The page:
DES MOINES – After some toe-to-toe battles on an Iowa debate stage, Republican presidential contenders were expected to take their fight to the trenches in hopes to capturing crucial support heading into the state’s first-in-the-nation precinct caucuses Jan. 3.
“My guess would be that from now on it’s trench warfare,” said Drake University political science professor Dennis Goldford.
The candidates have a face-to-face debate in Sioux City this week and are spending more time criss-crossing the state in the campaign’s closing weeks.
“It’s make or break time,” said Chuck Laudner, a former Iowa GOP leader who is backing Santorum. “If you don’t have any traction by next Thursday, you’re not going to get it, and if you have traction by next Thursday, there’s no stopping you.
“I really believe that in the next six or seven days the race will take the shape of the results that we’ll see on Jan. 3,” Laudner added. “By the time you get to Friday, Dec. 23, it’s probably in the bank.”
Matt Strawn, chairman of the Republican Party of Iowa, said the sprint to the finish line began Sunday and he believes “they are not going to be bashful about aggressively prosecuting their arguments.”
The GOP chairman said his party’s six 2012 presidential contenders engaged in a “spirited, respectful” and at times aggressive 90-minute debate at Drake University Saturday evening where they made their “closing arguments” to voters by trying to differentiate themselves from their competitors on health care, economic policy and a number of other issues.
Former House Speaker Newt Gingrich was the target of most of the barbs given his newly elevated position as front runner after Herman Cain dropped out of the GOP presidential sweepstakes. However, former Massachusetts Gov. Mitt Romney also took his share of attacks from a field that includes U.S. Reps. Michelle Bachmann of Minnesota and Ron Paul of Texas, former Pennsylvania Sen. Rick Santorum and Texas Gov. Rick Perry.
“Gingrich is a pretty tough nut to crack. Maybe it’s because he’s so brazen about things,” said Goldford. “Nobody knocked him off his perch, so in that way I think he was a slight winner. I think the fact that at least the first that he was in the dunk tank, no one hit the bull’s eye.
“Bachmann had some well-rehearsed lines, although when she went after Gingrich, he just put her down flat saying you don’t know what you’re talking about,” he added.
Gingrich and Romney took shots at each other’s positions on a number of issues, while Minnesota Congresswoman Michele Bachmann said she is the proven conservative to go up against President Obama next November — “not Newt Romney.”
Romney said he differed with Gingrich on easing capital gain tax burdens, on spending federal money for a lunar colony to mine minerals from the moon and his record as a private-sector job creator versus the former speaker’s record as a career politician.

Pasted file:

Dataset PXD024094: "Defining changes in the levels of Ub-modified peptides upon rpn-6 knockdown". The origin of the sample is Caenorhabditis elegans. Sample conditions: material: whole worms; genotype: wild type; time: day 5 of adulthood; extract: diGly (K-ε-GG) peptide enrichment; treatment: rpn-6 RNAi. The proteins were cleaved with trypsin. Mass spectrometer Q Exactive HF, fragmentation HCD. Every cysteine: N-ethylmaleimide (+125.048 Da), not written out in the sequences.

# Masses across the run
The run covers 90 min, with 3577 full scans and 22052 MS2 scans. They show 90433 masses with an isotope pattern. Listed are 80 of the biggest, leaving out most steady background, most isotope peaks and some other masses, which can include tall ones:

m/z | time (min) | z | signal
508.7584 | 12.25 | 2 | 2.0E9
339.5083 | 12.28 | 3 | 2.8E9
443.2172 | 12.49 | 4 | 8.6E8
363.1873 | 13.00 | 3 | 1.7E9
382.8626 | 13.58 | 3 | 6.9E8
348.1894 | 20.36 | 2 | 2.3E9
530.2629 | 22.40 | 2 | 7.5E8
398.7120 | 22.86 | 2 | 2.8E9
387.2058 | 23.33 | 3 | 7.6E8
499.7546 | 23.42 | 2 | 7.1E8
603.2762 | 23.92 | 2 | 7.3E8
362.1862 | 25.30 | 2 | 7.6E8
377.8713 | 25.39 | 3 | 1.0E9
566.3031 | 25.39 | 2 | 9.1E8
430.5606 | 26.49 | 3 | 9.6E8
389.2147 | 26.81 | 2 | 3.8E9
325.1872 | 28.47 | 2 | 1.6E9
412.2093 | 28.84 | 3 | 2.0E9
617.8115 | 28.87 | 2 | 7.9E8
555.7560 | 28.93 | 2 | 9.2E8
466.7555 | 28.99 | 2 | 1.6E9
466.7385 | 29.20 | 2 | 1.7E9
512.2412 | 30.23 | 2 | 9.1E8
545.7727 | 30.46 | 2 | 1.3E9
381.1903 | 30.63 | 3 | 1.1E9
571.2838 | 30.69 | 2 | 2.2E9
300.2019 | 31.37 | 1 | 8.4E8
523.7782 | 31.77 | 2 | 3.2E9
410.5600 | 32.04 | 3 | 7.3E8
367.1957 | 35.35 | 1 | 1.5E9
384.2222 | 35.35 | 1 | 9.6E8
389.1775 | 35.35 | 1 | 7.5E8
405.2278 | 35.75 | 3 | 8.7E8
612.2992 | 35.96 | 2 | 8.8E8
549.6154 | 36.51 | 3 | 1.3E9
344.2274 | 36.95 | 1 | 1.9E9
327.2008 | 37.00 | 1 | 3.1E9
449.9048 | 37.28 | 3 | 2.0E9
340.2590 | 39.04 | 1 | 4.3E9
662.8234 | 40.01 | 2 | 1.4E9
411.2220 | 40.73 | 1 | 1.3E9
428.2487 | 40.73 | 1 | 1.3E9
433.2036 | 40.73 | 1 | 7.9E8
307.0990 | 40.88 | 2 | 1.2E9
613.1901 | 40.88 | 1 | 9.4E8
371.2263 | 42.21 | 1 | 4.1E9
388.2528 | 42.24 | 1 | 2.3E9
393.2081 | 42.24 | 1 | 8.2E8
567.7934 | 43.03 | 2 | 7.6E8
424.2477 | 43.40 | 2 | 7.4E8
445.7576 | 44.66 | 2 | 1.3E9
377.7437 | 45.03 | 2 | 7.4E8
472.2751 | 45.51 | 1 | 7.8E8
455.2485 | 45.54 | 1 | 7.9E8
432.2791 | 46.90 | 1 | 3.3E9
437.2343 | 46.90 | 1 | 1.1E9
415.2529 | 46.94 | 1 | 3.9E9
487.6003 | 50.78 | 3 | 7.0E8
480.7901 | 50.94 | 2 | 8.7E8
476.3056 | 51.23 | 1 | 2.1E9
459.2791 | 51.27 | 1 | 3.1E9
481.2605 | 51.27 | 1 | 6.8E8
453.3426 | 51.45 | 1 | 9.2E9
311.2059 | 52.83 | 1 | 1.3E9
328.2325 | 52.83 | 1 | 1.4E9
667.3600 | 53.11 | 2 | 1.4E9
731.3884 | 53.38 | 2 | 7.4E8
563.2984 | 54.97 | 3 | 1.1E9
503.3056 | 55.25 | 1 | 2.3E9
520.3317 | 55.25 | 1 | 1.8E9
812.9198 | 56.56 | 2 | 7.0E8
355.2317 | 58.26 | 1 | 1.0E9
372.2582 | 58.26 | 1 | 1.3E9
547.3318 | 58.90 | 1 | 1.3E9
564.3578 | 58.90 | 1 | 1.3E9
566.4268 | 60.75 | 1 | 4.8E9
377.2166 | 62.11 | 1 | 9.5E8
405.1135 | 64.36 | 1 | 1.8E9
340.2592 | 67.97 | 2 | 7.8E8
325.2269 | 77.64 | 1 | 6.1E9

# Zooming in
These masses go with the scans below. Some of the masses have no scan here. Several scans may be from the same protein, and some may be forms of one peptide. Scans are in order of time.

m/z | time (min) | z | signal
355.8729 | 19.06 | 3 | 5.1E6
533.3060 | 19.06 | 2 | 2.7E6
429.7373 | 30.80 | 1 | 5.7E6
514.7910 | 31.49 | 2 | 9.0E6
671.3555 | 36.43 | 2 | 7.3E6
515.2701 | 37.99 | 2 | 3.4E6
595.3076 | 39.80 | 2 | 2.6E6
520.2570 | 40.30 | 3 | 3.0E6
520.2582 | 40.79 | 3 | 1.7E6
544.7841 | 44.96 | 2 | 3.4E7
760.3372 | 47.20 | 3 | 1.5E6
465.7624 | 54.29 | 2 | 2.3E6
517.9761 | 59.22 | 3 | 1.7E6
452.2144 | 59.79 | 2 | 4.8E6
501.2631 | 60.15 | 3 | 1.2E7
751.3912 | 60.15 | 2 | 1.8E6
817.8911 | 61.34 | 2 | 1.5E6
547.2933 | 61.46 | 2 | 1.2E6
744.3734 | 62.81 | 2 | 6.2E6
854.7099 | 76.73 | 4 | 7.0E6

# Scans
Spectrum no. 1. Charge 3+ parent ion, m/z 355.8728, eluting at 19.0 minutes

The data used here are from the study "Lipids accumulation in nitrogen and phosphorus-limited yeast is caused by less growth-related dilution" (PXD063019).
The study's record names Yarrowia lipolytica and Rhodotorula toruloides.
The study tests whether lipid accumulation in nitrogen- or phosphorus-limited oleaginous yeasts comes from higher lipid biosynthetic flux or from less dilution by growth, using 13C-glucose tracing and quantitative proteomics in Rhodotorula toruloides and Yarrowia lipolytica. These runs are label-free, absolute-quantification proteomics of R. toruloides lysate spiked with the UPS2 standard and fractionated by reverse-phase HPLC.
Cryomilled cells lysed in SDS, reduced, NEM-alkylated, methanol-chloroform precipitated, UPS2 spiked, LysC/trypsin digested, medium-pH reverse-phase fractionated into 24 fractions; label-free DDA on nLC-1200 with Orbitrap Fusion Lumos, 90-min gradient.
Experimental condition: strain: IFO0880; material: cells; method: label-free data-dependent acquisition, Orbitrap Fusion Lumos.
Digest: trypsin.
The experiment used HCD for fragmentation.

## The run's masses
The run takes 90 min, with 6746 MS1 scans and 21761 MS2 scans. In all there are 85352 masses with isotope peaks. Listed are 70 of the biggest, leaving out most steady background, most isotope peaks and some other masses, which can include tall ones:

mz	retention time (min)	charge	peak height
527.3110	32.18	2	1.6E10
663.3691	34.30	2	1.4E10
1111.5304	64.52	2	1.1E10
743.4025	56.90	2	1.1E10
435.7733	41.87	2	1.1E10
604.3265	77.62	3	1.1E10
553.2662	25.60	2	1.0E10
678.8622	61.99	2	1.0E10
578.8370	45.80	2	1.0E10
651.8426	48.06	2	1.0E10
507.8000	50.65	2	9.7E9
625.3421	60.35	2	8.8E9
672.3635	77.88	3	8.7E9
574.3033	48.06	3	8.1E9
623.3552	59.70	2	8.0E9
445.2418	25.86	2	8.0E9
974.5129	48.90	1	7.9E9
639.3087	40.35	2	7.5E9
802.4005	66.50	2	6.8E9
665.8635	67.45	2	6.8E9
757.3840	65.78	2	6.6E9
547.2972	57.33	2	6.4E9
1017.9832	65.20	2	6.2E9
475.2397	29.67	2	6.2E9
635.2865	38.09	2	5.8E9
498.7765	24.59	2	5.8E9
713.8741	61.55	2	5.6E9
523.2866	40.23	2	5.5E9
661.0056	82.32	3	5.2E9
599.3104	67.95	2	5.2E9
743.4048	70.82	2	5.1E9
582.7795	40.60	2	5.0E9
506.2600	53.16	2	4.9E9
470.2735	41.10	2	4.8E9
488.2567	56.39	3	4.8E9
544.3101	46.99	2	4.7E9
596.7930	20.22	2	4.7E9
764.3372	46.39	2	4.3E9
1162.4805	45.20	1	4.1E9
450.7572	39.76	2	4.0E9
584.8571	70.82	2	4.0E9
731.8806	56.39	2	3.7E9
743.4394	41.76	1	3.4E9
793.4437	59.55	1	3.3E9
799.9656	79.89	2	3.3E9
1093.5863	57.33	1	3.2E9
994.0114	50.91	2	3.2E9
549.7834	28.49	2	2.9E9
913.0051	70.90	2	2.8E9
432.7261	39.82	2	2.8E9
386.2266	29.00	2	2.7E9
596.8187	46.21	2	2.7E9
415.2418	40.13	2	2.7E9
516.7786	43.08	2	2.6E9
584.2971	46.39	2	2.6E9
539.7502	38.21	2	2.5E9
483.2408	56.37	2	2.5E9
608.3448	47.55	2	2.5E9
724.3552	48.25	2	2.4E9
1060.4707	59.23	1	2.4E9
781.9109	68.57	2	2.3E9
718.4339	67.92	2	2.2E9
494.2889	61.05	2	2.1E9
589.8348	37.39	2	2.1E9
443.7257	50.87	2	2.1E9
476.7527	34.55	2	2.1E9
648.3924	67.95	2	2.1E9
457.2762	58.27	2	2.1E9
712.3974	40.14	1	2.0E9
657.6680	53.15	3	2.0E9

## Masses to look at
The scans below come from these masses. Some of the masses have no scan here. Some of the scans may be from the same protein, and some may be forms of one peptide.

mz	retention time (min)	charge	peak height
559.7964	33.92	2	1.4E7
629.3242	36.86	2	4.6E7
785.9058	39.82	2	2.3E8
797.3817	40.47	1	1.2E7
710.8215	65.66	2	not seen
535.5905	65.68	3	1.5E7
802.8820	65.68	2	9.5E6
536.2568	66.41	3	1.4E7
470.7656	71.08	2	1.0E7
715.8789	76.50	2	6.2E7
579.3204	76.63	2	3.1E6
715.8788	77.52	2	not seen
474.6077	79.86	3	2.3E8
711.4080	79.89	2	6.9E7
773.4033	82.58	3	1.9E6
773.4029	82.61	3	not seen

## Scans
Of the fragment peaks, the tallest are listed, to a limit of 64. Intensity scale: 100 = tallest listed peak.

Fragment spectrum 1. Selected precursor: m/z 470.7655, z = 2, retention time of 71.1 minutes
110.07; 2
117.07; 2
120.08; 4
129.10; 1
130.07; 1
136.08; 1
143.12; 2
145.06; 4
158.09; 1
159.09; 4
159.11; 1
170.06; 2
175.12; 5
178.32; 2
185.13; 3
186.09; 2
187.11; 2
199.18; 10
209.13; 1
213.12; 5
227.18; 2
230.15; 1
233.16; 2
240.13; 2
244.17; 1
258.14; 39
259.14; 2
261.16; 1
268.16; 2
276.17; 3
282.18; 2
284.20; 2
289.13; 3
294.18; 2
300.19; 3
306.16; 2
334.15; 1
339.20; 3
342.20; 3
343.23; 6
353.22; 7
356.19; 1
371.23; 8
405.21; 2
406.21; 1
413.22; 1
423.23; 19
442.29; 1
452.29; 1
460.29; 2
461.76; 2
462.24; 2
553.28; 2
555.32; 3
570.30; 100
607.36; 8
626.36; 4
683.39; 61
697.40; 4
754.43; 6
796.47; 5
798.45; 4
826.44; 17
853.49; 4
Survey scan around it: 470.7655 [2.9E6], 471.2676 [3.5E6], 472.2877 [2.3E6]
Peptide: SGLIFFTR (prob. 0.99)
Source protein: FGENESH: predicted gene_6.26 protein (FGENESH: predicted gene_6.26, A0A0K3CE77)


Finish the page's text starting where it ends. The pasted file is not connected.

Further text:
Gingrich said his capital gains cut is a better plan, he defended his support for the U.S. space program and he told Romney “let’s be candid, the only reason you didn’t become a career politician is because you lost to Teddy Kennedy in 1994. You’d be a career politician by now if you would have won.”
Bachmann and Perry took shots at Romney and Gingrich for supporting an individual health care mandate similar to a federal overhaul pushed by Obama. Perry contended Romney went so far as to revise a book he wrote to change his position on the federal mandate – a claim Romney challenged and wanted to back it up with a $10,000 bet.
“I’m not into betting, my friend,” Perry said. “It’s in the book.”
“I have the book,” Romney shot back.
After the debate, Romney spokesman Eric Fehrnstrom likened to an argument that people have where one person backs up a position he feels strongly about with a financial wager.
“When Mitt Romney made that bet, he did so knowing that Rick Perry wouldn’t take it and by backing down, Rick Perry looked weak,” Fehrstrom said. “It was a very revealing moment and not a good one for Rick Perry.”
Gingrich’s marital past became a focal point in Saturday’s debate, with Gingrich saying character “is a real issue.” He said he has admitted past mistakes and has found that voters are supportive of his candidacy because he has “a record of real change.”
Former Pennsylvania Sen. Rick Santorum said infidelity should not be “a disqualifier, but it’s a factor and it should be a factor.” He said he has constantly heard from Iowans that trust is an important component when they decide who should lead the nation.
Perry said he considered a marriage vow to be a covenant with God, adding: “When I make a vow to God, I would tell you that’s stronger than a handshake in Texas. I think that issue of fidelity is important. If you cheat on your wife, you’ll cheat on your business partner or why wouldn’t you cheat on anybody for that matter?”
Paul said character is not something a political candidate should have to talk about, “it should show through.” He said the bigger issue is how seriously elected officials take the oath of office, noting “I end up off voting by myself” in trying to shrink government and keep America from being the world’s “policeman” by engaging in undeclared military actions.
“I think tonight you saw a lot of problems with the front-running candidates of this race,” Santorum told reporters after the debate.
“This race is about Barack Obama, not the Republican nominee,” he added. “A lot of people are still uncertain and they’re looking for someone they can trust.”